YS: While I mentioned that this is like a D7100, that mainly refers to its specifications. The body itself, while sharing common a UI language, is clearly a new design. It has a slimmer profile and is actually very light. The carbon fibre mix that Nikon is now using is making for some very lightweight but rigid bodies.

Nikon D750 with AF-S 50mm f/1.4G (Left) and Nikon D750 with AF-S 16-35mm f/4 (Right)
Nikon D750 with AF-S 50mm f/1.4G (Left) and Nikon D810 with AF-S 16-35mm f/4 (Right)
Nikon D750 with AF-S 50mm f/1.8D (Left) and Nikon D750 with AF-S 50mm f/1.4G (Right)
Nikon D810 with AF-S 50mm f/1.8D (Left) and Nikon D750 with AF-S 50mm f/1.4G (Right)

CK: First thoughts on the camera: Despite being smaller and lighter than a “pro-level” DSLR like the D810, the D750 feels solid in the hands. The grip is nice and deep, which makes it easier to hold.

As mentioned earlier, I am glad to see a tilting LCD finally appearing on semi-pro bodies like this. Prior to the D750, this can only be found in entry-level DSLRs like the Nikon D5200. This 3.2″ Vari-angle LCD features 1,229k-dots and can tilt up and down by 90º.

Another nice addition is built-in Wifi. For the longest time, users of semi-professional and professional Nikon bodies have to rely on optional add-ons such as the Nikon WT-1 or Wifi-enabled cards like Eye-Fi/FlashAir to get Wifi capabilities. Again, this is commonly found in mirrorless cameras and I am glad Nikon has finally added it to the D750.

The nice and bright viewfinder has a 100% coverage, supplemented by an organic EL information display. This gives a nice, clear information display compared to the older LCD-style ones. The top LCD is now smaller than the other Nikon DSLRs like the D610, so some of the information now needs to be displayed onto the main LCD instead.

AF performance with the AF-S 14-24mm f/2.8G and AF-S 16-35mm f/4G is excellent. Live View AF however, is still a little slow, probably similar to that of the D600/610.

For timelapse lovers, the D750 has a timelapse mode which will stitch together multiple shots taken at set intervals into a timelapse movie. The timelapse mode features “exposure smoothing” which should produce smoother-looking timelapse movies, but I have not managed to test that out properly.

YS: In my opinion, this is a camera that can actually go toe-to-toe with a Canon EOS 5D Mark III in most areas. Better sensor? Yes. Similar autofocus systems? Yes. Continuous shooting speed? Yes. Feature-for-feature the D750 ticks most of the boxes. Where it might fall behind a little is in the UI, with a few less buttons and a more mid-range feel to it. However the difference is not that big, as the 5DIII has less in common with the 1DX than the D810 has with the D4S. One major difference has to be the lack of a dedicated AF-On button, for you back-button AF users.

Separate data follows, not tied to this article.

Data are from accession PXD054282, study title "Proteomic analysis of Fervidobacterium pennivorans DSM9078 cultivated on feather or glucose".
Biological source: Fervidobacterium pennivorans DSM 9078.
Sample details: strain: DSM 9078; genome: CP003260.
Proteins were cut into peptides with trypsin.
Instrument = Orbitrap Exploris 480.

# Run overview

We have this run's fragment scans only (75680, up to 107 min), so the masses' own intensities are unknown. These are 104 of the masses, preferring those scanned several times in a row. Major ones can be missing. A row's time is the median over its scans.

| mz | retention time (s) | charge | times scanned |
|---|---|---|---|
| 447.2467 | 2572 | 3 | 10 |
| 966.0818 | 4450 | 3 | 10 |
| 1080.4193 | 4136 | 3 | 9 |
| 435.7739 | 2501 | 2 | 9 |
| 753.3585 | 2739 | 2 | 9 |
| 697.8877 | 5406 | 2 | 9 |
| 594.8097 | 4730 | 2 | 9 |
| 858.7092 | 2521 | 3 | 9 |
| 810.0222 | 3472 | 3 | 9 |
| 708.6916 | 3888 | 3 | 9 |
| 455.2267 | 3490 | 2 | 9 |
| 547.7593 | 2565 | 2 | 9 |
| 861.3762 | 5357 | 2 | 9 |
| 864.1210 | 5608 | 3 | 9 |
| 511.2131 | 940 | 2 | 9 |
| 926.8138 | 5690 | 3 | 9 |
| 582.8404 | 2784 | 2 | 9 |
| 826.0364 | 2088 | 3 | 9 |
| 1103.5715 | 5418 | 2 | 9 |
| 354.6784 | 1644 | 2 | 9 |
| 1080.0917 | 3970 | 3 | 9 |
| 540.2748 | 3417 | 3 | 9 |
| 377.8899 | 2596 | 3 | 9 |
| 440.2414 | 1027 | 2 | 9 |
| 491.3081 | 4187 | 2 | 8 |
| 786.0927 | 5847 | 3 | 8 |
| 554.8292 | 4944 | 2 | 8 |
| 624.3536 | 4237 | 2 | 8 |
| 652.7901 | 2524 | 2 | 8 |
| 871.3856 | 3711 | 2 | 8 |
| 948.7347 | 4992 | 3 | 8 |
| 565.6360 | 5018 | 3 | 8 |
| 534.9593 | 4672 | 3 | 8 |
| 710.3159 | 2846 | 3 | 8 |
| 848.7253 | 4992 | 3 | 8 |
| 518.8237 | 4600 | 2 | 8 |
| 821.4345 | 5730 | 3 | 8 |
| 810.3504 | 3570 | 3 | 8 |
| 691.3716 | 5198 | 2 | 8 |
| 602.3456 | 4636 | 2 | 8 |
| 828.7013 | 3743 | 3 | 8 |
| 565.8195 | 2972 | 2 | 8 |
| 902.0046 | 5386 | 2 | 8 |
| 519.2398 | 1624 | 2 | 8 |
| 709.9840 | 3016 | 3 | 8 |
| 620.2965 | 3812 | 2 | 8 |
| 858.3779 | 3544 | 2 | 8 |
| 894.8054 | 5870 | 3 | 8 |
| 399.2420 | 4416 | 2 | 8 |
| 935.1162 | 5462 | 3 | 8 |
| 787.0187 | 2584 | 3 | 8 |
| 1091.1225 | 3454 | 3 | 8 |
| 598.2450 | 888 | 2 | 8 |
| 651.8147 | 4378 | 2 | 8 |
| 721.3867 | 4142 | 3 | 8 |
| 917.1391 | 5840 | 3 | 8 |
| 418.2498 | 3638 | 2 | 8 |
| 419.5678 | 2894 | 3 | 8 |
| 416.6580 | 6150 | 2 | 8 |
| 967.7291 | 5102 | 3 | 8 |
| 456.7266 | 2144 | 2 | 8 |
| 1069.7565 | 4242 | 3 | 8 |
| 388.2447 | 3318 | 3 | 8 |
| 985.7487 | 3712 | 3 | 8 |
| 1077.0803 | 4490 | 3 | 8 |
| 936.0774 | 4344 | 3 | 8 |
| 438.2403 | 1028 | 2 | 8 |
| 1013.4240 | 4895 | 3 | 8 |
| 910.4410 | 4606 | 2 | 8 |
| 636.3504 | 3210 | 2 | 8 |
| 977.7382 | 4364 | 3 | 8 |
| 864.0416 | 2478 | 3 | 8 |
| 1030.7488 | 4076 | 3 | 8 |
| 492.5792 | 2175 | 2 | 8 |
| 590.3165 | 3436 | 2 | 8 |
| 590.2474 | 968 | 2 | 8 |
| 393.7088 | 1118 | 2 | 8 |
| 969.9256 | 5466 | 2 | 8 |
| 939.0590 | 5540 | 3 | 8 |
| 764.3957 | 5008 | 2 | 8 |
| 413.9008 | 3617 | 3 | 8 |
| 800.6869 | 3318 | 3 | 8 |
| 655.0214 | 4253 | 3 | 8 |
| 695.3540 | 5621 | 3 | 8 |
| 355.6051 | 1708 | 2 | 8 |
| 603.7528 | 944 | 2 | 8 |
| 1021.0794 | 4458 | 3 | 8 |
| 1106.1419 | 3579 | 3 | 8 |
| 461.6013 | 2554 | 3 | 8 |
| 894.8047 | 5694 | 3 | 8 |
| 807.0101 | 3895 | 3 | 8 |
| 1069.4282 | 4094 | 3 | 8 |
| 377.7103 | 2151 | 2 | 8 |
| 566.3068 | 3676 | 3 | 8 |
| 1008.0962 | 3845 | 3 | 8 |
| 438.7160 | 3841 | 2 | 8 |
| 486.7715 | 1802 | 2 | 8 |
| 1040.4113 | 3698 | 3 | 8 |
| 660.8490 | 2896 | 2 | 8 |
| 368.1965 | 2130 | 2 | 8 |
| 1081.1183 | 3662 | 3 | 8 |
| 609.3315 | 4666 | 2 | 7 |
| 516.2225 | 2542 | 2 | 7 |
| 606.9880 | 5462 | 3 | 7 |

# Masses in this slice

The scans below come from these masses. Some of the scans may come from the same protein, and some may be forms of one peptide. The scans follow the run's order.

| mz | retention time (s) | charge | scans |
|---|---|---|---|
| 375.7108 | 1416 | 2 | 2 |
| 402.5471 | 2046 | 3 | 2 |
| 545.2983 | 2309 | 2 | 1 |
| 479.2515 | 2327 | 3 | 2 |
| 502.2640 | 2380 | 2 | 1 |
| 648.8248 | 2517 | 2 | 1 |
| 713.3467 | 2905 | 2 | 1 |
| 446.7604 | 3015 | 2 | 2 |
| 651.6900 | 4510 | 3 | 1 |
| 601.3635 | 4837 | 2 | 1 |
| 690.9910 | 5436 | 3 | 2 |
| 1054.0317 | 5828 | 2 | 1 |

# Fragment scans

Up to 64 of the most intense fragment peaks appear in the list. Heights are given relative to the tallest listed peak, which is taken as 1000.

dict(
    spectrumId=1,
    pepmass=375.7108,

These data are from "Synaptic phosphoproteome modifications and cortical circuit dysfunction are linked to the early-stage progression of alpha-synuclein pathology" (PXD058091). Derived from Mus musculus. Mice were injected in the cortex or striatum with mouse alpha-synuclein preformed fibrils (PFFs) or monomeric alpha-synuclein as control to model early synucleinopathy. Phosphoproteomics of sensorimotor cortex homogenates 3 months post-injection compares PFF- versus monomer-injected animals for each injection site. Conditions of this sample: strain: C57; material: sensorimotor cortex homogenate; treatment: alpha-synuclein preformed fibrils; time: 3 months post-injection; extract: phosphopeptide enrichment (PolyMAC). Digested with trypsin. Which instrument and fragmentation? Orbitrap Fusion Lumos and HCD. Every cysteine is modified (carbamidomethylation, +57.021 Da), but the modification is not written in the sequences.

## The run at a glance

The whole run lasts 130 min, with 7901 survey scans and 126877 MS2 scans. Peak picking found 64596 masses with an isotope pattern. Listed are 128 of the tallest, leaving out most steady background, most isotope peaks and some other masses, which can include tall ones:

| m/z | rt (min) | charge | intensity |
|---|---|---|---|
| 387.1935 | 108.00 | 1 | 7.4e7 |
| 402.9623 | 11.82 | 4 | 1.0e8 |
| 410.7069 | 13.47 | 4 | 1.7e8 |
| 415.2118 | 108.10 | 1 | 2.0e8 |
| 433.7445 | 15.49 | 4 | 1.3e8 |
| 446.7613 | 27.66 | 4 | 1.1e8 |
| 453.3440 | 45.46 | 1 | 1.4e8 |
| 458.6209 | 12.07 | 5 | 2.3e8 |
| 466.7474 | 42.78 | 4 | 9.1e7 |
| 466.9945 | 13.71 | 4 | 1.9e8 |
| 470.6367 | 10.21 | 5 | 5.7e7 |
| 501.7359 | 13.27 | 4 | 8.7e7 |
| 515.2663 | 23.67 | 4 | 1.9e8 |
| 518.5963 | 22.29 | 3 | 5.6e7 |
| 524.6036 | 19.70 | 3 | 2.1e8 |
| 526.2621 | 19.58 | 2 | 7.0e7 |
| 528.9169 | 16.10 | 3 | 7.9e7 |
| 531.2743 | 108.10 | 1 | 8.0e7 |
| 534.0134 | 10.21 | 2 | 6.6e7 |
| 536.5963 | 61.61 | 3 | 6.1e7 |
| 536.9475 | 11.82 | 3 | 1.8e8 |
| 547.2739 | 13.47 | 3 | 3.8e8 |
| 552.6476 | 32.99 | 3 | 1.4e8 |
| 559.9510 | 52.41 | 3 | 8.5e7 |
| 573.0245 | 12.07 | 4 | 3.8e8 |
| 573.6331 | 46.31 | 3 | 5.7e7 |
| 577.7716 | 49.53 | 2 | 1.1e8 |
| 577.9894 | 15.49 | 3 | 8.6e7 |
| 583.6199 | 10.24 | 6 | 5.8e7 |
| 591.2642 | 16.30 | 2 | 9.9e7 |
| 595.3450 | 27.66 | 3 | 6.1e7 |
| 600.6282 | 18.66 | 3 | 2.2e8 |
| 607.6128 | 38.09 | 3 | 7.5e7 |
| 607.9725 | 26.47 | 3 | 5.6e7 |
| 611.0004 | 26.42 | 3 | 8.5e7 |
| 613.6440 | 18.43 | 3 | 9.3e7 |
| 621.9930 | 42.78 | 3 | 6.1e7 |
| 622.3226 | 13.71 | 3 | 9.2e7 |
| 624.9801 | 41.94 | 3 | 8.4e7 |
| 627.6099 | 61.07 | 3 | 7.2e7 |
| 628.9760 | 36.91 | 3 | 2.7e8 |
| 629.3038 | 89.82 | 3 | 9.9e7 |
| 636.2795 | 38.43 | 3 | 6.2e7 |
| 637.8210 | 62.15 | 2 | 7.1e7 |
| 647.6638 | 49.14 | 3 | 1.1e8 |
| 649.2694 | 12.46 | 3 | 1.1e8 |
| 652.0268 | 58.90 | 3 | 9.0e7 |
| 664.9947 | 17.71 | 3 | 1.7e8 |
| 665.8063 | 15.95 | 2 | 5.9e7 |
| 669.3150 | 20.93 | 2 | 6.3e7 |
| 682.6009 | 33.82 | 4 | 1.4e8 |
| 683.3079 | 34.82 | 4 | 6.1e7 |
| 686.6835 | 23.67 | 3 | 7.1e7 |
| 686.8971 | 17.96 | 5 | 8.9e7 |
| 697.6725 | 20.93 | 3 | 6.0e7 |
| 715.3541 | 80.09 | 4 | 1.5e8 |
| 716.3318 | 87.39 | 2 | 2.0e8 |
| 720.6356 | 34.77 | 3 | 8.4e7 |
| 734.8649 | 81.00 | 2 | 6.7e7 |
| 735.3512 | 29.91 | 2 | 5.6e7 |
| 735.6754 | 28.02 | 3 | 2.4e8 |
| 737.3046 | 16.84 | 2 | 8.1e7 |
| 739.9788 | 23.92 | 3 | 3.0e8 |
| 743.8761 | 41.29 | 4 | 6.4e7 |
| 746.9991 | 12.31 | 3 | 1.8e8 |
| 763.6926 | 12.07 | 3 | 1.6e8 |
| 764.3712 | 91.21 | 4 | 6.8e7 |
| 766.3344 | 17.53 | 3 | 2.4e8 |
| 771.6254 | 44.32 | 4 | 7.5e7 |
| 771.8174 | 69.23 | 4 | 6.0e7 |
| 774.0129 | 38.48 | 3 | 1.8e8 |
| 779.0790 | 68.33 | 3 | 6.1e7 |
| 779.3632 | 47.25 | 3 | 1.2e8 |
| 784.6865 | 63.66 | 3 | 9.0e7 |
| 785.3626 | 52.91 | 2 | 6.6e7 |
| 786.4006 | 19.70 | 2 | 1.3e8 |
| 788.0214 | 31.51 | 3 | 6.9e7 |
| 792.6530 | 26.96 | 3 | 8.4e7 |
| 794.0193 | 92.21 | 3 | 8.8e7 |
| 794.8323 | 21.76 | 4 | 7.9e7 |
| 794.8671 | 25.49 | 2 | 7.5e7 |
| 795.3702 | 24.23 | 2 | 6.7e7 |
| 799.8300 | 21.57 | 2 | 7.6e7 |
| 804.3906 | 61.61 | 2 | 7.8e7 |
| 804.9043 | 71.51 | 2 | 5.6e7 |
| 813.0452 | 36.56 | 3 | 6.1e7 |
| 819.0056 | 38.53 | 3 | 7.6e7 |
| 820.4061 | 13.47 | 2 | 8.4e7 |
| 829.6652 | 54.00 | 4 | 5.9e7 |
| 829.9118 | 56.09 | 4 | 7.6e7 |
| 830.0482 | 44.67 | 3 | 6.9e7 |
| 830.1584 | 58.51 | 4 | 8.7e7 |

The camera will arrive later this month, with a US MSRP of US$2,300, which is a pretty reasonable price. What is not reasonable is the price for the battery grip, MB-D16, at US$485. 485?! This is even more expensive than the D800’s MB-D10, which I thought was plenty crazy. Why Nikon? Is that how you plan to increase profits? Because I have a hunch this is what pushes people to buy 3rd party battery grips. I know I would if I bought the D750, and this is someone who has used nothing but original battery grips all this while, from the F100 to my current GH3.

As for the 20mm f/1.8, which looks to be another good lens in Nikon’s growing range of f/1.8 primes, it will arrive later this month as well, for US$800. Ditto for the SB-500, which is a small flash with a LED video light, which will cost US$250. I already like it better than the SB-400 at the first glance, despite the higher price!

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Nikon Df Review

Nikon Df with the AF-S 50mm f/1.8G Special Edition
Nikon Df with the AF-S 50mm f/1.8G Special Edition


The Nikon Df was introduced last year to a host of fanfare and hype, with the initial rumours going as far out as claiming to be a “full-frame” mirrorless camera which it is not; it is a standard F-mount SLR. The two biggest standout features of the camera are the much talked about and much hyped manual film SLR design and user interface, and the less discussed, but still noteworthy, D4 sensor, in what is probably the only way to get it at an affordable price point without having to wait for the D4 itself to be obsolete and on sale in the secondary for three pieces of toast and a cup of coffee.

We have looked at the Df before, but now that we have handled it and shot with it for a longer period, what did we think? Continue reading Nikon Df Review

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Three Guys First Thoughts: Nikon Df

Nikon Df

The Nikon Df has attracted a lot of attention, given the buzz on the Internet. Given a giant in camera makers has elected to things a little differently, it’s a no wonder. We spent some time yesterday at the media event hosted by Nikon Singapore, so what did we think of it?

Update (30/05/2014): Our review of the Nikon Df is now live!

Continue reading Three Guys First Thoughts: Nikon Df